|Image courtesy www.davejordano.com|
The erotic fetishisation of Urban Decay has a poster girl/boy in the city of Detroit. This much we know, yet how rarely we consider the human cost of this process. With the announcement that control of Detroit's budget is to be passed to the state of Michigan, recent news reports paint a picture of a city in socio-economic free-fall The state has appointed Kevyn Orr (an expert in corporate bankruptcy) as its financial manager, with attendant Draconian powers to achieve the "Olympian" task of restructuring a sprawling metropolis that has witness a halving of its population in the past twenty years. Read the story here.
It seems timely that Radio 4's book of the week is Mark Binelli's "The Last days of Detroit", reminding all of us in the realm of urban design and landscape architecture of the human element lurking in the shadows of the abandoned industrial infrastructure and acres of brownfield land. Serialisation of Binelli's book has taken the form of a series of sensitively drawn portraits of Detroit's inhabitants,some of whom subsist on its margins whilst others attempt to facilitate change in what was once America's Motor City. Along the way we encounter Detroit Techno, Motown, Urban Farming and the weird world of the Concealed Weapon Certificate.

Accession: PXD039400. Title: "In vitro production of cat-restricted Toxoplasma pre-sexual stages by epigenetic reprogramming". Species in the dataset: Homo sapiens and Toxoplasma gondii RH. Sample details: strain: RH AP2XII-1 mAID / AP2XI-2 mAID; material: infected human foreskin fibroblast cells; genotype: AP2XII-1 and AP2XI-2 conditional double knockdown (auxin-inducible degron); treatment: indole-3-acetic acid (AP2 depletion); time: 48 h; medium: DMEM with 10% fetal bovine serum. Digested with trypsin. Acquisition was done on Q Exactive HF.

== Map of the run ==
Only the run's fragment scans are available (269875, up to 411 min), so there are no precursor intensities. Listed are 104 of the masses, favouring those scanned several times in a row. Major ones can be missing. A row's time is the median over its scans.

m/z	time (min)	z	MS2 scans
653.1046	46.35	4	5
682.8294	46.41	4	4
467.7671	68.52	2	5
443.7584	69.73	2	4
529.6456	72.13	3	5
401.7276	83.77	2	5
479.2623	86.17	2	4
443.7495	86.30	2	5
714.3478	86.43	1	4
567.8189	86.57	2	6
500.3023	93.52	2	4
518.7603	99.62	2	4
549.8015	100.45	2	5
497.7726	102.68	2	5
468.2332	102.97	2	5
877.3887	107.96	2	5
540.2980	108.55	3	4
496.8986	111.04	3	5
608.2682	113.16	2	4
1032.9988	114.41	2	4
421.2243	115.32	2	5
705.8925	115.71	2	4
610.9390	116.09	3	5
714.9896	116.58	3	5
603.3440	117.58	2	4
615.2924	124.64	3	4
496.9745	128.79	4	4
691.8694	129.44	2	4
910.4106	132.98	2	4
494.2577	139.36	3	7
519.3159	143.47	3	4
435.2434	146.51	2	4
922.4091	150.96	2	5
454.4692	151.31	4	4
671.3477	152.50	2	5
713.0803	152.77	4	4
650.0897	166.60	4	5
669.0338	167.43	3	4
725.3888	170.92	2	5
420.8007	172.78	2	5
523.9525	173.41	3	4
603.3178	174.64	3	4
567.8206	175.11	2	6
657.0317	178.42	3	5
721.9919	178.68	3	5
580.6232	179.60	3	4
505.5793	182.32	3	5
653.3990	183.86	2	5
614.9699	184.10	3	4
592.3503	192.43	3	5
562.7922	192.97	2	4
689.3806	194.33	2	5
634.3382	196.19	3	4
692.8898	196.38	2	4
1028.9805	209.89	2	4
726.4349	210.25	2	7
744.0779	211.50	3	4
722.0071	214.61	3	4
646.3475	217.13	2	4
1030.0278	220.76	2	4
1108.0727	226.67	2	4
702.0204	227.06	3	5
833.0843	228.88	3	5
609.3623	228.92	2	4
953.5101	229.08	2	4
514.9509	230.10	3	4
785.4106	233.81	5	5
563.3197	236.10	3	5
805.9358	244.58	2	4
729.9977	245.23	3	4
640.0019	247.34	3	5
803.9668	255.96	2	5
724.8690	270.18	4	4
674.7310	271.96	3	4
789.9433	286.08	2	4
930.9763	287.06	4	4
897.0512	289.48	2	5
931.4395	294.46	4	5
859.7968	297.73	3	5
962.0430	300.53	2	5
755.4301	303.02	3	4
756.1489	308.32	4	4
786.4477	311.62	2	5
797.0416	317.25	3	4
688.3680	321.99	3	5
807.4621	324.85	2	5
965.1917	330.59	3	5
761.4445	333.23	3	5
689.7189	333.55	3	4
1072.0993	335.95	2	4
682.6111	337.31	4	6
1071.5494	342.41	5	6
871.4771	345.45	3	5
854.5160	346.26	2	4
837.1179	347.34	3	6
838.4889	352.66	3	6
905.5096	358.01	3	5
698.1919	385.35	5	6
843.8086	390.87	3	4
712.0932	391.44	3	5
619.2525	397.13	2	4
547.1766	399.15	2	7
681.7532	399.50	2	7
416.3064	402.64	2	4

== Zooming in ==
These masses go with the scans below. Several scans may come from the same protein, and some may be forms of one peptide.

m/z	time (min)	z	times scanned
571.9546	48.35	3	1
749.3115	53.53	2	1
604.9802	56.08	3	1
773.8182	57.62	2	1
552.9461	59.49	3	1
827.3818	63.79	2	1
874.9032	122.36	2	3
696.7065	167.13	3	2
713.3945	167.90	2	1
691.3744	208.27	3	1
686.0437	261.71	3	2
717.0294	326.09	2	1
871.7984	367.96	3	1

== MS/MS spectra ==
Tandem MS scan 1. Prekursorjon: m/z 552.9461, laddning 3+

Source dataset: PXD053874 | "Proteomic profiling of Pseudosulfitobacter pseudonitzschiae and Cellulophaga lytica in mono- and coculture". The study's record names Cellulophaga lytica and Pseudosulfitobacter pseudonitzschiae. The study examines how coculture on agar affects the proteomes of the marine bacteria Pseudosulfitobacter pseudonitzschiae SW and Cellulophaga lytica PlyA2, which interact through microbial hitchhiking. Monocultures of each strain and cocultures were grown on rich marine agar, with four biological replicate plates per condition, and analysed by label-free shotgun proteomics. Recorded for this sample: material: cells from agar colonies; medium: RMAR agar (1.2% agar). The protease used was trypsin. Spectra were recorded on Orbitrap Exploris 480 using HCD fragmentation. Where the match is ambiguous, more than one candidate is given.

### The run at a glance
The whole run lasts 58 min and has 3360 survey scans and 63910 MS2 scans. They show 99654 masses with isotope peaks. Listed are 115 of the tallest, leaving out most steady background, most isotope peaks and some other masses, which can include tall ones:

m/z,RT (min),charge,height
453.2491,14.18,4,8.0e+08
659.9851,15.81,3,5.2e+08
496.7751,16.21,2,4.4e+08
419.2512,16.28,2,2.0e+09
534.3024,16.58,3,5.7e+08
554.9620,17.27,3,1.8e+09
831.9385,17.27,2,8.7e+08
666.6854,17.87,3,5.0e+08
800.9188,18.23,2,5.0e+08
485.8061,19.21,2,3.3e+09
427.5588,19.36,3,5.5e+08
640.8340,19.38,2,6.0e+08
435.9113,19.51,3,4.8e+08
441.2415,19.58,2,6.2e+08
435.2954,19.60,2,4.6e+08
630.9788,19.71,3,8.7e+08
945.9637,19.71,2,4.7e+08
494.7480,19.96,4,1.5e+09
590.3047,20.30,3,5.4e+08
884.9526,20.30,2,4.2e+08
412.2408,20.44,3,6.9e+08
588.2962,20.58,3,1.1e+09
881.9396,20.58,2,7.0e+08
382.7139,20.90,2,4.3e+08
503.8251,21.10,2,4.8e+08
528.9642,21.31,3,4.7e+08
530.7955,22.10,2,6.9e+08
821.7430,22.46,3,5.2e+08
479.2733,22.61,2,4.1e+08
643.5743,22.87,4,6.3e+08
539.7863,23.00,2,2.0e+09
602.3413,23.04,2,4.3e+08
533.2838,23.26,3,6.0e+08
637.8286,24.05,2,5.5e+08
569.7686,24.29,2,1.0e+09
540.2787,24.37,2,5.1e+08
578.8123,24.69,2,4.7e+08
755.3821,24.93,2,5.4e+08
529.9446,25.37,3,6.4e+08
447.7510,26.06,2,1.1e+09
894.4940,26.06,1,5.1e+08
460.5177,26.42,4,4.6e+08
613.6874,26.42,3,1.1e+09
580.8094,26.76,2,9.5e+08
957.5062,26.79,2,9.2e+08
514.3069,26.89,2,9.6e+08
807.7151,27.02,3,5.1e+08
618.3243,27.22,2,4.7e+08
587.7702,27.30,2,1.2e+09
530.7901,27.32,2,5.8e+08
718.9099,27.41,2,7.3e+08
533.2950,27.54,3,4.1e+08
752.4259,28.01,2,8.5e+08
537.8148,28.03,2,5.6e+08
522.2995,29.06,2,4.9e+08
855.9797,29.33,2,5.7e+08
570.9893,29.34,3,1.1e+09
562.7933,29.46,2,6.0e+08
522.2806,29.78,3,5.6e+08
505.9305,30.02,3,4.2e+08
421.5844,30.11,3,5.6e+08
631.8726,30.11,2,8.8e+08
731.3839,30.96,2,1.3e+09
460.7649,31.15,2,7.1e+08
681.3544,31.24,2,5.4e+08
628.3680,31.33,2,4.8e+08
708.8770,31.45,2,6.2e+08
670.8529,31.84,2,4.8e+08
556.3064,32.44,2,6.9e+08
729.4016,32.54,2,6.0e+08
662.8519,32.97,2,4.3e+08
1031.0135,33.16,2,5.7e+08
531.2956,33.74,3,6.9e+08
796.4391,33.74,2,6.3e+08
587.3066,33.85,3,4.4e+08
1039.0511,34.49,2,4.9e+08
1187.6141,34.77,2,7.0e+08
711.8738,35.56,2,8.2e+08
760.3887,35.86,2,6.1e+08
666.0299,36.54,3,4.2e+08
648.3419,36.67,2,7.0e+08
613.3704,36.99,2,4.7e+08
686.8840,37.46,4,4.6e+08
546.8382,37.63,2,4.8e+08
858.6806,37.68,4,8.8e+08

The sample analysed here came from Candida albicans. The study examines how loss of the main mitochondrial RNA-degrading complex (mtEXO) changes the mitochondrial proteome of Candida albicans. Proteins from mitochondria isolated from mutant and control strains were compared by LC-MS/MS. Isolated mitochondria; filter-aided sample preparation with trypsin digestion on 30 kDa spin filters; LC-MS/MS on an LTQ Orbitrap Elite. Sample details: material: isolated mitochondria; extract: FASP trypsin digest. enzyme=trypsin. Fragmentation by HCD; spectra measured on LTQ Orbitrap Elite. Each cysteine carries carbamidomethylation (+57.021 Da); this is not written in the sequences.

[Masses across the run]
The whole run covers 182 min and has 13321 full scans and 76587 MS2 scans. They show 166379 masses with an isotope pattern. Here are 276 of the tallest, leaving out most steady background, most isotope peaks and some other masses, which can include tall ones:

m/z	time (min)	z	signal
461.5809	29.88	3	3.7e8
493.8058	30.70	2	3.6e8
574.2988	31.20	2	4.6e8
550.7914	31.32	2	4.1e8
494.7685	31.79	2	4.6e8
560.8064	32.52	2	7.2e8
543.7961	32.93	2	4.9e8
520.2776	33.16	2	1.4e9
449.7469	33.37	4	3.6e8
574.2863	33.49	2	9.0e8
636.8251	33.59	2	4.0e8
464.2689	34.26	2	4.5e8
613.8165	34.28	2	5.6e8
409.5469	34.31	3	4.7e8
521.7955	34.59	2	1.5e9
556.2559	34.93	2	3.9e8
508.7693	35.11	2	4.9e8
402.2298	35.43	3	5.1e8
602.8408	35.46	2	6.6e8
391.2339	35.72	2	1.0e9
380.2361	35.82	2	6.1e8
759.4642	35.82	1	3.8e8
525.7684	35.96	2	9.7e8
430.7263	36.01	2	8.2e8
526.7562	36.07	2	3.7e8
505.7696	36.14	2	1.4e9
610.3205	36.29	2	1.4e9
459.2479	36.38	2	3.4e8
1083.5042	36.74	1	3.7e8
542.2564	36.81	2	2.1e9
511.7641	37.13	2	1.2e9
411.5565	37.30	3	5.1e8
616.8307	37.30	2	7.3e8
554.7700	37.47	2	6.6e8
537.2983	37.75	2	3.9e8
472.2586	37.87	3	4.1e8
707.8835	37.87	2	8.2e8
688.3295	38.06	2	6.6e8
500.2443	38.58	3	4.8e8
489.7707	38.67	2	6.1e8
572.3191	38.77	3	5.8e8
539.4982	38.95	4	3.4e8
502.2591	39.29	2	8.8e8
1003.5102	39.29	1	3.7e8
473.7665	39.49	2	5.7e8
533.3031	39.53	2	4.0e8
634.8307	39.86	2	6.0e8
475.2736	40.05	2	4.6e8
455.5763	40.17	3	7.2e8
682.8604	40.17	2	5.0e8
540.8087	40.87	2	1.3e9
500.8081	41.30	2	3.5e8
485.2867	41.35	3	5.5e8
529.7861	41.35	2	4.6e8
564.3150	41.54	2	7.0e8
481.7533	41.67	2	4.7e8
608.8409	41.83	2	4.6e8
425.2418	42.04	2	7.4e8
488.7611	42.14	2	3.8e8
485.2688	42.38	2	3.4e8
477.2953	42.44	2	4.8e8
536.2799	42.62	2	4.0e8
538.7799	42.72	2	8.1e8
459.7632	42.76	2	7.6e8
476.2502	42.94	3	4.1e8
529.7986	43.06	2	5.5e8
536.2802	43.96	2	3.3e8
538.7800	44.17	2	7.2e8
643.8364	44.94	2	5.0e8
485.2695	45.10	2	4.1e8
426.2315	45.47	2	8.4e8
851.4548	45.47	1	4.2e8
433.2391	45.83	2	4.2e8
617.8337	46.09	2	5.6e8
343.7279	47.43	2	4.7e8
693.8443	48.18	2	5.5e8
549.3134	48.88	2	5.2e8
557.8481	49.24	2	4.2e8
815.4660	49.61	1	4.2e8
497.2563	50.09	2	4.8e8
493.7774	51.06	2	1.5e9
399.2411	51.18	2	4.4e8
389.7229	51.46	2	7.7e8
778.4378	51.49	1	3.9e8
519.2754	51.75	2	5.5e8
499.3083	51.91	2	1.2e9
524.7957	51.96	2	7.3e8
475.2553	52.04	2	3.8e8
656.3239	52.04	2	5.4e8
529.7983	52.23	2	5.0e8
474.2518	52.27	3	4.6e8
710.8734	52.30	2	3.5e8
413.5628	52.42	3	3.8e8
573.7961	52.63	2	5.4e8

Get it while it's hot right here (link goes to episode four of five). Today's broadcast looked at the delapidated education system, drawing attention to one beacon of hope at a school for teenage mothers that incorporates a fully operational urban farm (including goats that must be milked).
I should also mention that Radio Four has also been exploring the Baroque in Britain with an emphasis on architecture, particularly in episode two, which considers the missed opportunity of the Great Fire of London and Wren's aborted street plan for London. A potential derive- following the streets of Wren's plan that were never built?